Table 1

Characteristics of the MESA subjects by racial/ethnic group

 White n = 2612 African-American n = 1894 Chinese n = 803 Hispanic n = 1494 
Age (y)* 63.1 (10.3) 62.7 (10.0) 62.9 (10.3) 61.8 (10.4) 
Female (%) 52.0 55.5 51.4 51.9 
SBP (mm Hg)* 123.5 (20.4) 131.7 (21.6) 124.6 (21.6) 126.7 (21.9) 
DBP (mm Hg)* 70.2 (10.0) 74.5 (10.2) 72.0 (10.3) 71.5 (10.1) 
HTN (%) 38 60 39 42 
BMI (kg/m2)* 27.7 (5.1) 30.2 (5.9) 24.0 (3.3) 29.4 (5.1) 
DM (%) 19 14 19 
Current smoker (%) 12 18 6 13 
 White n = 2612 African-American n = 1894 Chinese n = 803 Hispanic n = 1494 
Age (y)* 63.1 (10.3) 62.7 (10.0) 62.9 (10.3) 61.8 (10.4) 
Female (%) 52.0 55.5 51.4 51.9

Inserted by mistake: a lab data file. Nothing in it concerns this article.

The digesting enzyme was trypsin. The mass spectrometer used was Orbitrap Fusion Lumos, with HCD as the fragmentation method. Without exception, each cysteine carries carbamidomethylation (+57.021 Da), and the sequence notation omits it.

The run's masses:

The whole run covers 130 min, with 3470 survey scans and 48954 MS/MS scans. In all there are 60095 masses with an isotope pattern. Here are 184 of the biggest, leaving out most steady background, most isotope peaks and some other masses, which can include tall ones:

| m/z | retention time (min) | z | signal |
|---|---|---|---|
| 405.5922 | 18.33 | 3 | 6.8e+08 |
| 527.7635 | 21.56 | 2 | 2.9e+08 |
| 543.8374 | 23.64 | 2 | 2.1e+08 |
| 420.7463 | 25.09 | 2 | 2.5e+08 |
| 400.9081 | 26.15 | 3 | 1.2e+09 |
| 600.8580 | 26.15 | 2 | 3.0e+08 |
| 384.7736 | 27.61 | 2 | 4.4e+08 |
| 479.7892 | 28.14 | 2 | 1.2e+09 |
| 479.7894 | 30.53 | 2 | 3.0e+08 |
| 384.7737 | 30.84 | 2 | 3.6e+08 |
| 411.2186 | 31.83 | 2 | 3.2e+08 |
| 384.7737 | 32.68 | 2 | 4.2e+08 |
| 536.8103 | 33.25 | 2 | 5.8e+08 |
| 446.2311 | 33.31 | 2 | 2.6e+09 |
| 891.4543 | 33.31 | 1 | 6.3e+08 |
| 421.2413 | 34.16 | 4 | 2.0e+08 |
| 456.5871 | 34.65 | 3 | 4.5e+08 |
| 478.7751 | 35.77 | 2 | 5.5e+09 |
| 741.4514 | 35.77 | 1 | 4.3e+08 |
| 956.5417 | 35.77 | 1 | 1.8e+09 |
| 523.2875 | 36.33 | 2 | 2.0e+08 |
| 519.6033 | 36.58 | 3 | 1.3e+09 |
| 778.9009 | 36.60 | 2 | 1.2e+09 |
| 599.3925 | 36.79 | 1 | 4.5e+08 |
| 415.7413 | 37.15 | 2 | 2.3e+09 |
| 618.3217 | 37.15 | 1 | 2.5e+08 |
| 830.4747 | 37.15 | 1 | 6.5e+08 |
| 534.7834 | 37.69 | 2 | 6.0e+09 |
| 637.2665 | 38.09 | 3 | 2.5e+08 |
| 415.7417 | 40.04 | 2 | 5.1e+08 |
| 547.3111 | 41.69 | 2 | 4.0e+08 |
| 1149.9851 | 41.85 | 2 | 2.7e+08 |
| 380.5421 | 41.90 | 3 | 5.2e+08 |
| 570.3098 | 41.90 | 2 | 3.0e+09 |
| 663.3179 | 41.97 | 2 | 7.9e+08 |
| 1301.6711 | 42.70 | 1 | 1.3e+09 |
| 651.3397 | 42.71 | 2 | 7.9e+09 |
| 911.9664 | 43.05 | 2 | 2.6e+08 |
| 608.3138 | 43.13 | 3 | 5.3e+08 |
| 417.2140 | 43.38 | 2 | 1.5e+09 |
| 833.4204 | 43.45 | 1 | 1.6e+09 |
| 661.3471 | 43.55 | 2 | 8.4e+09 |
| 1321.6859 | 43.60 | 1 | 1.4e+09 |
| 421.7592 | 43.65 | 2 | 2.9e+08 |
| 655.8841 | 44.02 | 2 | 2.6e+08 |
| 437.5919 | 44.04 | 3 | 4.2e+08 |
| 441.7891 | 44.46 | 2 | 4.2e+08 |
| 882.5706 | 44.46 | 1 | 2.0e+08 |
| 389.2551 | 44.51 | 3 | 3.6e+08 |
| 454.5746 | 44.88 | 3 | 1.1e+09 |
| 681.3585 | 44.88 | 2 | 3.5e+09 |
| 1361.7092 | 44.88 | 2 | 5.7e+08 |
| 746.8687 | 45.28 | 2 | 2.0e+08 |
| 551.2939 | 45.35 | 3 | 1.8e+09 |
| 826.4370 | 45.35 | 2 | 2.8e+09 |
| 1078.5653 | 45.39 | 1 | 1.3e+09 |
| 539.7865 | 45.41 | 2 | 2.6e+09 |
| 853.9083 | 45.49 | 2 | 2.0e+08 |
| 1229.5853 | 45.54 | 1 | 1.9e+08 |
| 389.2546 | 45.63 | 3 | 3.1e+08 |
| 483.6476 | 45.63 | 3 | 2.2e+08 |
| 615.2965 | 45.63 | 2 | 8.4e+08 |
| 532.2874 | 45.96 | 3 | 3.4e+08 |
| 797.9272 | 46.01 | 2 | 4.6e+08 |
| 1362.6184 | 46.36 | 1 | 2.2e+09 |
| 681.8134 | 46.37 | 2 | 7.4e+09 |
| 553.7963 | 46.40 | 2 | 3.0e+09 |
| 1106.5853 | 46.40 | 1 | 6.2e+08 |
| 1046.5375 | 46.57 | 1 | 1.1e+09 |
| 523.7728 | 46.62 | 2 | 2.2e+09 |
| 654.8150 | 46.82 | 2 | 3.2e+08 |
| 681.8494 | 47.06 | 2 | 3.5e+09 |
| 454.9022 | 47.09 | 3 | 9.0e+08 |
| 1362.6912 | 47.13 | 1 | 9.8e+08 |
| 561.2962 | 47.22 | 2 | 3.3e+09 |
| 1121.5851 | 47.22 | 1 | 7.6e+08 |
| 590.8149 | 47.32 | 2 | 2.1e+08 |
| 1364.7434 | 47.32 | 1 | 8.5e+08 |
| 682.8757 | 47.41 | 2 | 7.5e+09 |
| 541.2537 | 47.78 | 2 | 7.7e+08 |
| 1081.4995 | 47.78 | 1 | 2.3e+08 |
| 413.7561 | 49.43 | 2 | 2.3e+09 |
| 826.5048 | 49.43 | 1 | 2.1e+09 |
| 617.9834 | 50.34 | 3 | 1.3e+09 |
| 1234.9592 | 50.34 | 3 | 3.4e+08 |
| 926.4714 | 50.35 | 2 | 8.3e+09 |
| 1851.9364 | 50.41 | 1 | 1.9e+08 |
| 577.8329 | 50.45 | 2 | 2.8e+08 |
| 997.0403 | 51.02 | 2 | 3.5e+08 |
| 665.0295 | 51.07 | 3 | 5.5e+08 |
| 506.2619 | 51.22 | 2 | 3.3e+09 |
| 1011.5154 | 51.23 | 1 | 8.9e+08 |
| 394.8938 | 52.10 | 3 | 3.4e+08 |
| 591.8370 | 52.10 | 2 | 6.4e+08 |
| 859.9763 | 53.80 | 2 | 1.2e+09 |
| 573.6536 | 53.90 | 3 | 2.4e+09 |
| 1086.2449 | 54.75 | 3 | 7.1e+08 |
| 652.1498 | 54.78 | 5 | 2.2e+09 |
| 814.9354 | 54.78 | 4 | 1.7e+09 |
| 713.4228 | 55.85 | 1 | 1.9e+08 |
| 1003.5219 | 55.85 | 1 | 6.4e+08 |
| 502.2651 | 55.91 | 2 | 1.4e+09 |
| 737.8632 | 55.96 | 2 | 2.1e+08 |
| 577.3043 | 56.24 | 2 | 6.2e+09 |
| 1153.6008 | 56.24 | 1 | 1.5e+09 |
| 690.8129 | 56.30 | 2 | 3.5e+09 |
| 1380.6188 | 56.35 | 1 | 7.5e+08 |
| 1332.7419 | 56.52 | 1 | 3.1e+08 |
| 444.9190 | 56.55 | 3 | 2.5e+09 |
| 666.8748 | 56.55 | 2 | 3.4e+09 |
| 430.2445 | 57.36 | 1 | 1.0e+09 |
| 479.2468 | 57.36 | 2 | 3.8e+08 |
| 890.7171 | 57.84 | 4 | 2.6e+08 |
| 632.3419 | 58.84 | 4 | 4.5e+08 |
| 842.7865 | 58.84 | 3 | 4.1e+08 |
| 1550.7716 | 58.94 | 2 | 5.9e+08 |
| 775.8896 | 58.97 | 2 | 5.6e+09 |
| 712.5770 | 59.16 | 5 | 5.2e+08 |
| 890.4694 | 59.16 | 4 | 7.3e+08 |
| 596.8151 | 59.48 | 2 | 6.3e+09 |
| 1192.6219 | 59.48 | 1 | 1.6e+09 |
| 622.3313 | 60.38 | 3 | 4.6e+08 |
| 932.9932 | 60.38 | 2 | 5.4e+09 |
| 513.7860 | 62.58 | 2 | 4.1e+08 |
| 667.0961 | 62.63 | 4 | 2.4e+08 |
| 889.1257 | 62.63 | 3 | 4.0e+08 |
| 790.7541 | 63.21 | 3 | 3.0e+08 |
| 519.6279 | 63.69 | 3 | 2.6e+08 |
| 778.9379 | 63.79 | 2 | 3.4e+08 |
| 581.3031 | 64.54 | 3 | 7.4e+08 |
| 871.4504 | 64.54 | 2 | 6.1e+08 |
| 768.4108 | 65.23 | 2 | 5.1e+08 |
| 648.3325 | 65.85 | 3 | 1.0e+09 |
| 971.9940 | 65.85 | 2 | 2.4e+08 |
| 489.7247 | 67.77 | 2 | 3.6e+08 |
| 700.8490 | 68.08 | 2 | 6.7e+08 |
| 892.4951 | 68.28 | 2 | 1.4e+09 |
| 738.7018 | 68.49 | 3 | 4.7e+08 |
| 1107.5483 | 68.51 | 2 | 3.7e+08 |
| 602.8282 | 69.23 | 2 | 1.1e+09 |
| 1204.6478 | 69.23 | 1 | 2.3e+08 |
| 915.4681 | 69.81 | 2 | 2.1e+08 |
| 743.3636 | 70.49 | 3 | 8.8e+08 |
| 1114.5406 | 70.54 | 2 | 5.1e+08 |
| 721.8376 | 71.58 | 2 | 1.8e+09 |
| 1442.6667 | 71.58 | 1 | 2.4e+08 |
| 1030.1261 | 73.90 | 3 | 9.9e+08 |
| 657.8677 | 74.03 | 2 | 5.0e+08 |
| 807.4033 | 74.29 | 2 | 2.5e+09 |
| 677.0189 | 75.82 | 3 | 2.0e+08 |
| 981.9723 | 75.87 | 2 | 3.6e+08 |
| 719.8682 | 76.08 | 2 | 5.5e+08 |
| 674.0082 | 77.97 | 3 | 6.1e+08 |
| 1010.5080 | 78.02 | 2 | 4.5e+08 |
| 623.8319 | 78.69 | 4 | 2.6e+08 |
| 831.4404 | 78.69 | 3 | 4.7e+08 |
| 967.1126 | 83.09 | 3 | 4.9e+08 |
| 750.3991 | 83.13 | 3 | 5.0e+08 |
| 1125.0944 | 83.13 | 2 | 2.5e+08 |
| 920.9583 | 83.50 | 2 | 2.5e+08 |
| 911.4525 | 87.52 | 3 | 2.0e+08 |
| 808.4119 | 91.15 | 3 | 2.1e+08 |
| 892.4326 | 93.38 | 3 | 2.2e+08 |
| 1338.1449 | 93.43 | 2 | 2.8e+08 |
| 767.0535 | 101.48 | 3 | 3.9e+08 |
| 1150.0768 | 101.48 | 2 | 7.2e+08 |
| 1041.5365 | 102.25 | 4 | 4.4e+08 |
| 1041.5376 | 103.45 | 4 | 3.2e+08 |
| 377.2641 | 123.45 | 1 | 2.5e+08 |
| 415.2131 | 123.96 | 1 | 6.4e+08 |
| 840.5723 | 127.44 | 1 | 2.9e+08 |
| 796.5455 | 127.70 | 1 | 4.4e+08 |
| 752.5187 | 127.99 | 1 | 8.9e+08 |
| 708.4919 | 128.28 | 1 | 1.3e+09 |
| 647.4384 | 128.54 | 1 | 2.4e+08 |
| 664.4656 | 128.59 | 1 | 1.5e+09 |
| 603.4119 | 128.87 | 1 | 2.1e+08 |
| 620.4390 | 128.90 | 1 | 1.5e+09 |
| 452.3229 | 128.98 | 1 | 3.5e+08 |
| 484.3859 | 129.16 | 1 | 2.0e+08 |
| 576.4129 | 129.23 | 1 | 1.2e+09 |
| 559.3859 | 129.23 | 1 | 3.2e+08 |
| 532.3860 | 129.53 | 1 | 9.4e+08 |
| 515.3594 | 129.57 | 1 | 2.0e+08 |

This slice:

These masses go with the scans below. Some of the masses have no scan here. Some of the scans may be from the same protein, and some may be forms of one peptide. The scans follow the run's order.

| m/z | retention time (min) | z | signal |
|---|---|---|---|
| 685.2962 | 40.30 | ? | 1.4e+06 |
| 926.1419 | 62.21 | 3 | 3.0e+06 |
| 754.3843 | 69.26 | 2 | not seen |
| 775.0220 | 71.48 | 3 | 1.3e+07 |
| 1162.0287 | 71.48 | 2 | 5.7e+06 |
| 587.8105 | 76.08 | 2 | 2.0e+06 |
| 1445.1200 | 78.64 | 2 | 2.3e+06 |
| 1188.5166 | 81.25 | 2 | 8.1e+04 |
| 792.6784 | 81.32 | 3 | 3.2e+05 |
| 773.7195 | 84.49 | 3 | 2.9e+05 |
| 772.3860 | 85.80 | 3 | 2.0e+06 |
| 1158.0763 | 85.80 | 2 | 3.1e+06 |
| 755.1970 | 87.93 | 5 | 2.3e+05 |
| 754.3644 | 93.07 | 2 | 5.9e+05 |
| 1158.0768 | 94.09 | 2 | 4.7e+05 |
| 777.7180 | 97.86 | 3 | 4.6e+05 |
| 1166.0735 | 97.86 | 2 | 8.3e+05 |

SBP (mm Hg)* 123.5 (20.4) 131.7 (21.6) 124.6 (21.6) 126.7 (21.9) 
DBP (mm Hg)* 70.2 (10.0) 74.5 (10.2) 72.0 (10.3) 71.5 (10.1) 
HTN (%) 38 60 39 42 
BMI (kg/m2)* 27.7 (5.1) 30.2 (5.9) 24.0 (3.3) 29.4 (5.1) 
DM (%) 19 14 19 
Current smoker (%) 12 18 6 13 

BMI = body mass index; DBP = diastolic blood pressure; DM = diabetes mellitus; SBP = systolic blood pressure.

All racial/ethnic groups compared with whites.

*

Results are shown as mean (standard deviation);

Hypertension (HTN) defined as self-reported treatment with one of six classes of antihypertensive medications (thiazide diuretics, blockers, calcium channel blockers, angiotensin-converting enzyme inhibitors, angiotensin-2 receptor blockers, and blockers) or a SBP ≥140 mm Hg or DBP ≥90 mm Hg;

P < .0001 compared with whites; P values for all other ethnic group comparisons with white ethnicity >.017.